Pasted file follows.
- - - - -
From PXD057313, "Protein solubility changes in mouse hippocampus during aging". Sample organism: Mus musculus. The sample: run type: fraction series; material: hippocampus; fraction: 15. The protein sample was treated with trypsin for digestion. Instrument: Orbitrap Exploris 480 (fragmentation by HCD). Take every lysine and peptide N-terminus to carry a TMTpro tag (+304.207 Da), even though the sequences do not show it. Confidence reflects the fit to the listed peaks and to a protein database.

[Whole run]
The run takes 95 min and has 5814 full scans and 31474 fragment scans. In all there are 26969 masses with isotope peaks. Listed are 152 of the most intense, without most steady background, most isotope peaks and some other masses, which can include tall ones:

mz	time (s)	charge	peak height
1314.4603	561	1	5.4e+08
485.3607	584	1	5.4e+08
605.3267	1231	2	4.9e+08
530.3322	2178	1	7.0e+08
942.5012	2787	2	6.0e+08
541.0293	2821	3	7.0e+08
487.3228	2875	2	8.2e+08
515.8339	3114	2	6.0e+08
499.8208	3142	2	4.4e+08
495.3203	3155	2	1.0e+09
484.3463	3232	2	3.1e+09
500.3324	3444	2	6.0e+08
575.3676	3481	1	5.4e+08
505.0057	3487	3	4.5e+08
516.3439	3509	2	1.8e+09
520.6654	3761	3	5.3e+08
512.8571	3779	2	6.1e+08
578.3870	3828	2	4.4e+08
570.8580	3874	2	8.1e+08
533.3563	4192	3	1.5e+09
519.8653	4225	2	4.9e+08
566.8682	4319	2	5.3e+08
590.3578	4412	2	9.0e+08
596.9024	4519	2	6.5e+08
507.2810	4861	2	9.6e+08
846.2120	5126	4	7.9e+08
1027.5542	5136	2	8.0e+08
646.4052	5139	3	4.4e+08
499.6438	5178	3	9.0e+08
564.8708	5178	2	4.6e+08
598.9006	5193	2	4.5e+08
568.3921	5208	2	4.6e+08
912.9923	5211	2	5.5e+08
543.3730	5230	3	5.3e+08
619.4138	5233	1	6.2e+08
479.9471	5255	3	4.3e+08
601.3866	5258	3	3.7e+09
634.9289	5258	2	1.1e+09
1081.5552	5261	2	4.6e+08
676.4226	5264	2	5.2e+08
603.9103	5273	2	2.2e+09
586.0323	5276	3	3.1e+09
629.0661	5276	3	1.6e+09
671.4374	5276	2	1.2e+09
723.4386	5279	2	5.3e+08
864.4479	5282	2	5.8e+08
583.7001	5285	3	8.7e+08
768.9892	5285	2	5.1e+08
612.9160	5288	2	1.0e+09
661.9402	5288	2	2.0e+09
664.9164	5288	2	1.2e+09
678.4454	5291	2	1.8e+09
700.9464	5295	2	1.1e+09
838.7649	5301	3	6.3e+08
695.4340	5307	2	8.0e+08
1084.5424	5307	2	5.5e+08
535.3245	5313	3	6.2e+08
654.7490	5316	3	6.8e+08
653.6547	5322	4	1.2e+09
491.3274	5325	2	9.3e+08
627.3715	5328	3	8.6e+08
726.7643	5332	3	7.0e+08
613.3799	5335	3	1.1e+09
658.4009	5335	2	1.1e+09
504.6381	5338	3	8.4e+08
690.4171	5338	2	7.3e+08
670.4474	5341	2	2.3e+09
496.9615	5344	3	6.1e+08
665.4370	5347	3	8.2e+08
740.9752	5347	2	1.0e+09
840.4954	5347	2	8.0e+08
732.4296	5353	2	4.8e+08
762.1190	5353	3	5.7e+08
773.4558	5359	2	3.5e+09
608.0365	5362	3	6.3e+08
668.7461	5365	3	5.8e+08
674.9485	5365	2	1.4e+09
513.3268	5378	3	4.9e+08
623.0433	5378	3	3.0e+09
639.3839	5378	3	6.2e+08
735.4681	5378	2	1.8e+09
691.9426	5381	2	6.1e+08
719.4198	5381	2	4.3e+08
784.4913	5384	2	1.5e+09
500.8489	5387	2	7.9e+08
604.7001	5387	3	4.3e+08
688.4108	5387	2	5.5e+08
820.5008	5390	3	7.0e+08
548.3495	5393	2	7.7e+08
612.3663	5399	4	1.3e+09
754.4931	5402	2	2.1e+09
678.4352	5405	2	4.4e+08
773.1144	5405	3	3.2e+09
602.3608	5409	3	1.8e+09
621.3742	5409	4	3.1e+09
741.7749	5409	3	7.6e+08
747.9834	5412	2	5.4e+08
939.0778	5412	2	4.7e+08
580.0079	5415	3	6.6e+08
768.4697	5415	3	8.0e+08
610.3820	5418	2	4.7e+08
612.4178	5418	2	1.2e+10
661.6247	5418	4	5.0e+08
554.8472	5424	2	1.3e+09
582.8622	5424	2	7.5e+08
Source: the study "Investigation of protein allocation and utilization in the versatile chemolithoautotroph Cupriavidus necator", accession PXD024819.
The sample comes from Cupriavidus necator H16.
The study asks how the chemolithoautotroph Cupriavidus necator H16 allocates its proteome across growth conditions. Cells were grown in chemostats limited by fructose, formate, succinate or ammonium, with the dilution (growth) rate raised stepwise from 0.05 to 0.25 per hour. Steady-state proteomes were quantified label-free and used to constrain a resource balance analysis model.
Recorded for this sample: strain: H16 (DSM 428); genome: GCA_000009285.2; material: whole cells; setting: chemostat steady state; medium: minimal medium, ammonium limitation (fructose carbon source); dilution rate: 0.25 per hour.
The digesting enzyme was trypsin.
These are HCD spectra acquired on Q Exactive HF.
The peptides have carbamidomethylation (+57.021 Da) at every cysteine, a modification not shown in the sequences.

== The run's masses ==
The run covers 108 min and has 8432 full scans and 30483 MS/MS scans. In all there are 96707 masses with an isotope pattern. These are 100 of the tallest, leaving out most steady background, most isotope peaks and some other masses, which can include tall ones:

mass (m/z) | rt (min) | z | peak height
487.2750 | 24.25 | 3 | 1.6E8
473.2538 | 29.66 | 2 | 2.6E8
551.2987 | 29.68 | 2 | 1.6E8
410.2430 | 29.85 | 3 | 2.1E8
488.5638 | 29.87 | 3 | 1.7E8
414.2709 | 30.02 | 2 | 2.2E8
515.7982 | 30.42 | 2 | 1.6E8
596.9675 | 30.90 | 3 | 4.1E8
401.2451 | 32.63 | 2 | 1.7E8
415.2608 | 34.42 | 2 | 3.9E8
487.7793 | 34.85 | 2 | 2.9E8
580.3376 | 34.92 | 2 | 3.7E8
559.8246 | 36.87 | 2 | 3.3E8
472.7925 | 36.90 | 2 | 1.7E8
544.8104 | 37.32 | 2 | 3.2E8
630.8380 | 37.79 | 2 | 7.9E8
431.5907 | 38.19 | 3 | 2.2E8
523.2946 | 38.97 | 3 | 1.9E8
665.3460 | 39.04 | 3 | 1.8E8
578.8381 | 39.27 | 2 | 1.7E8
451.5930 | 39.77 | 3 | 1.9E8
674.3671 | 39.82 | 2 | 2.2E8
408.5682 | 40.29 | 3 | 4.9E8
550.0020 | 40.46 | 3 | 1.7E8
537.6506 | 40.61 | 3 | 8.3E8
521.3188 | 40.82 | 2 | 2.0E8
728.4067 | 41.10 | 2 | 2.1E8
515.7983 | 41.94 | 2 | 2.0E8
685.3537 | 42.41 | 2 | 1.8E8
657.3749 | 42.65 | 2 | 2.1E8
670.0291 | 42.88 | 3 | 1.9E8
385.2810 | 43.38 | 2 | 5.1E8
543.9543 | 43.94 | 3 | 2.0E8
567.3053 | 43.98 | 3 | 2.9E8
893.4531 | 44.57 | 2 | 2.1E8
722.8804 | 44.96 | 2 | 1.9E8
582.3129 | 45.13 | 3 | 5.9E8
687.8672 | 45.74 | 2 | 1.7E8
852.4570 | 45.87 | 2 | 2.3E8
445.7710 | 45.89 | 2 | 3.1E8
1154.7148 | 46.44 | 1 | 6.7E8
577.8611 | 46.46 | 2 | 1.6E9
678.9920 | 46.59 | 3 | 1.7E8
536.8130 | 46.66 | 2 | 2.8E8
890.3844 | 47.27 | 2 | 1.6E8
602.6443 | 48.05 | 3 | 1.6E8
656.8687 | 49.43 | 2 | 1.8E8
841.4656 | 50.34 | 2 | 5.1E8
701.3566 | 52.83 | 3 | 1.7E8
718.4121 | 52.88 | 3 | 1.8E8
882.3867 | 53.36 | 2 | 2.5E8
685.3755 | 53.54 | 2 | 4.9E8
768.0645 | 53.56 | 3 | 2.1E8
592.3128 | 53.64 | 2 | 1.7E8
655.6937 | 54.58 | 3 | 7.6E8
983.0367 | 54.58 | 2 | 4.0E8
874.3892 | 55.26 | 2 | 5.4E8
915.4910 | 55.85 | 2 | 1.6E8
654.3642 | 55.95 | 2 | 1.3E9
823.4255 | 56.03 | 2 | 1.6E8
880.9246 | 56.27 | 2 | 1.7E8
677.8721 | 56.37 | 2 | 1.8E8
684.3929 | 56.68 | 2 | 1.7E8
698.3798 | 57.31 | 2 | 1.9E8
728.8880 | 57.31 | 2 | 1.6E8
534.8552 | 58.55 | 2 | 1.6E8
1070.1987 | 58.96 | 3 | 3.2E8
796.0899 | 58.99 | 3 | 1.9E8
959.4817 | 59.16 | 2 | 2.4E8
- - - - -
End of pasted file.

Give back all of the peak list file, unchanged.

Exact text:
From PXD057313, "Protein solubility changes in mouse hippocampus during aging". Sample organism: Mus musculus. The sample: run type: fraction series; material: hippocampus; fraction: 15. The protein sample was treated with trypsin for digestion. Instrument: Orbitrap Exploris 480 (fragmentation by HCD). Take every lysine and peptide N-terminus to carry a TMTpro tag (+304.207 Da), even though the sequences do not show it. Confidence reflects the fit to the listed peaks and to a protein database.

[Whole run]
The run takes 95 min and has 5814 full scans and 31474 fragment scans. In all there are 26969 masses with isotope peaks. Listed are 152 of the most intense, without most steady background, most isotope peaks and some other masses, which can include tall ones:

mz	time (s)	charge	peak height
1314.4603	561	1	5.4e+08
485.3607	584	1	5.4e+08
605.3267	1231	2	4.9e+08
530.3322	2178	1	7.0e+08
942.5012	2787	2	6.0e+08
541.0293	2821	3	7.0e+08
487.3228	2875	2	8.2e+08
515.8339	3114	2	6.0e+08
499.8208	3142	2	4.4e+08
495.3203	3155	2	1.0e+09
484.3463	3232	2	3.1e+09
500.3324	3444	2	6.0e+08
575.3676	3481	1	5.4e+08
505.0057	3487	3	4.5e+08
516.3439	3509	2	1.8e+09
520.6654	3761	3	5.3e+08
512.8571	3779	2	6.1e+08
578.3870	3828	2	4.4e+08
570.8580	3874	2	8.1e+08
533.3563	4192	3	1.5e+09
519.8653	4225	2	4.9e+08
566.8682	4319	2	5.3e+08
590.3578	4412	2	9.0e+08
596.9024	4519	2	6.5e+08
507.2810	4861	2	9.6e+08
846.2120	5126	4	7.9e+08
1027.5542	5136	2	8.0e+08
646.4052	5139	3	4.4e+08
499.6438	5178	3	9.0e+08
564.8708	5178	2	4.6e+08
598.9006	5193	2	4.5e+08
568.3921	5208	2	4.6e+08
912.9923	5211	2	5.5e+08
543.3730	5230	3	5.3e+08
619.4138	5233	1	6.2e+08
479.9471	5255	3	4.3e+08
601.3866	5258	3	3.7e+09
634.9289	5258	2	1.1e+09
1081.5552	5261	2	4.6e+08
676.4226	5264	2	5.2e+08
603.9103	5273	2	2.2e+09
586.0323	5276	3	3.1e+09
629.0661	5276	3	1.6e+09
671.4374	5276	2	1.2e+09
723.4386	5279	2	5.3e+08
864.4479	5282	2	5.8e+08
583.7001	5285	3	8.7e+08
768.9892	5285	2	5.1e+08
612.9160	5288	2	1.0e+09
661.9402	5288	2	2.0e+09
664.9164	5288	2	1.2e+09
678.4454	5291	2	1.8e+09
700.9464	5295	2	1.1e+09
838.7649	5301	3	6.3e+08
695.4340	5307	2	8.0e+08
1084.5424	5307	2	5.5e+08
535.3245	5313	3	6.2e+08
654.7490	5316	3	6.8e+08
653.6547	5322	4	1.2e+09
491.3274	5325	2	9.3e+08
627.3715	5328	3	8.6e+08
726.7643	5332	3	7.0e+08
613.3799	5335	3	1.1e+09
658.4009	5335	2	1.1e+09
504.6381	5338	3	8.4e+08
690.4171	5338	2	7.3e+08
670.4474	5341	2	2.3e+09
496.9615	5344	3	6.1e+08
665.4370	5347	3	8.2e+08
740.9752	5347	2	1.0e+09
840.4954	5347	2	8.0e+08
732.4296	5353	2	4.8e+08
762.1190	5353	3	5.7e+08
773.4558	5359	2	3.5e+09
608.0365	5362	3	6.3e+08
668.7461	5365	3	5.8e+08
674.9485	5365	2	1.4e+09
513.3268	5378	3	4.9e+08
623.0433	5378	3	3.0e+09
639.3839	5378	3	6.2e+08
735.4681	5378	2	1.8e+09
691.9426	5381	2	6.1e+08
719.4198	5381	2	4.3e+08
784.4913	5384	2	1.5e+09
500.8489	5387	2	7.9e+08
604.7001	5387	3	4.3e+08
688.4108	5387	2	5.5e+08
820.5008	5390	3	7.0e+08
548.3495	5393	2	7.7e+08
612.3663	5399	4	1.3e+09
754.4931	5402	2	2.1e+09
678.4352	5405	2	4.4e+08
773.1144	5405	3	3.2e+09
602.3608	5409	3	1.8e+09
621.3742	5409	4	3.1e+09
741.7749	5409	3	7.6e+08
747.9834	5412	2	5.4e+08
939.0778	5412	2	4.7e+08
580.0079	5415	3	6.6e+08
768.4697	5415	3	8.0e+08
610.3820	5418	2	4.7e+08
612.4178	5418	2	1.2e+10
661.6247	5418	4	5.0e+08
554.8472	5424	2	1.3e+09
582.8622	5424	2	7.5e+08
Source: the study "Investigation of protein allocation and utilization in the versatile chemolithoautotroph Cupriavidus necator", accession PXD024819.
The sample comes from Cupriavidus necator H16.
The study asks how the chemolithoautotroph Cupriavidus necator H16 allocates its proteome across growth conditions. Cells were grown in chemostats limited by fructose, formate, succinate or ammonium, with the dilution (growth) rate raised stepwise from 0.05 to 0.25 per hour. Steady-state proteomes were quantified label-free and used to constrain a resource balance analysis model.
Recorded for this sample: strain: H16 (DSM 428); genome: GCA_000009285.2; material: whole cells; setting: chemostat steady state; medium: minimal medium, ammonium limitation (fructose carbon source); dilution rate: 0.25 per hour.
The digesting enzyme was trypsin.
These are HCD spectra acquired on Q Exactive HF.
The peptides have carbamidomethylation (+57.021 Da) at every cysteine, a modification not shown in the sequences.

== The run's masses ==
The run covers 108 min and has 8432 full scans and 30483 MS/MS scans. In all there are 96707 masses with an isotope pattern. These are 100 of the tallest, leaving out most steady background, most isotope peaks and some other masses, which can include tall ones:

mass (m/z) | rt (min) | z | peak height
487.2750 | 24.25 | 3 | 1.6E8
473.2538 | 29.66 | 2 | 2.6E8
551.2987 | 29.68 | 2 | 1.6E8
410.2430 | 29.85 | 3 | 2.1E8
488.5638 | 29.87 | 3 | 1.7E8
414.2709 | 30.02 | 2 | 2.2E8
515.7982 | 30.42 | 2 | 1.6E8
596.9675 | 30.90 | 3 | 4.1E8
401.2451 | 32.63 | 2 | 1.7E8
415.2608 | 34.42 | 2 | 3.9E8
487.7793 | 34.85 | 2 | 2.9E8
580.3376 | 34.92 | 2 | 3.7E8
559.8246 | 36.87 | 2 | 3.3E8
472.7925 | 36.90 | 2 | 1.7E8
544.8104 | 37.32 | 2 | 3.2E8
630.8380 | 37.79 | 2 | 7.9E8
431.5907 | 38.19 | 3 | 2.2E8
523.2946 | 38.97 | 3 | 1.9E8
665.3460 | 39.04 | 3 | 1.8E8
578.8381 | 39.27 | 2 | 1.7E8
451.5930 | 39.77 | 3 | 1.9E8
674.3671 | 39.82 | 2 | 2.2E8
408.5682 | 40.29 | 3 | 4.9E8
550.0020 | 40.46 | 3 | 1.7E8
537.6506 | 40.61 | 3 | 8.3E8
521.3188 | 40.82 | 2 | 2.0E8
728.4067 | 41.10 | 2 | 2.1E8
515.7983 | 41.94 | 2 | 2.0E8
685.3537 | 42.41 | 2 | 1.8E8
657.3749 | 42.65 | 2 | 2.1E8
670.0291 | 42.88 | 3 | 1.9E8
385.2810 | 43.38 | 2 | 5.1E8
543.9543 | 43.94 | 3 | 2.0E8
567.3053 | 43.98 | 3 | 2.9E8
893.4531 | 44.57 | 2 | 2.1E8
722.8804 | 44.96 | 2 | 1.9E8
582.3129 | 45.13 | 3 | 5.9E8
687.8672 | 45.74 | 2 | 1.7E8
852.4570 | 45.87 | 2 | 2.3E8
445.7710 | 45.89 | 2 | 3.1E8
1154.7148 | 46.44 | 1 | 6.7E8
577.8611 | 46.46 | 2 | 1.6E9
678.9920 | 46.59 | 3 | 1.7E8
536.8130 | 46.66 | 2 | 2.8E8
890.3844 | 47.27 | 2 | 1.6E8
602.6443 | 48.05 | 3 | 1.6E8
656.8687 | 49.43 | 2 | 1.8E8
841.4656 | 50.34 | 2 | 5.1E8
701.3566 | 52.83 | 3 | 1.7E8
718.4121 | 52.88 | 3 | 1.8E8
882.3867 | 53.36 | 2 | 2.5E8
685.3755 | 53.54 | 2 | 4.9E8
768.0645 | 53.56 | 3 | 2.1E8
592.3128 | 53.64 | 2 | 1.7E8
655.6937 | 54.58 | 3 | 7.6E8
983.0367 | 54.58 | 2 | 4.0E8
874.3892 | 55.26 | 2 | 5.4E8
915.4910 | 55.85 | 2 | 1.6E8
654.3642 | 55.95 | 2 | 1.3E9
823.4255 | 56.03 | 2 | 1.6E8
880.9246 | 56.27 | 2 | 1.7E8
677.8721 | 56.37 | 2 | 1.8E8
684.3929 | 56.68 | 2 | 1.7E8
698.3798 | 57.31 | 2 | 1.9E8
728.8880 | 57.31 | 2 | 1.6E8
534.8552 | 58.55 | 2 | 1.6E8
1070.1987 | 58.96 | 3 | 3.2E8
796.0899 | 58.99 | 3 | 1.9E8
959.4817 | 59.16 | 2 | 2.4E8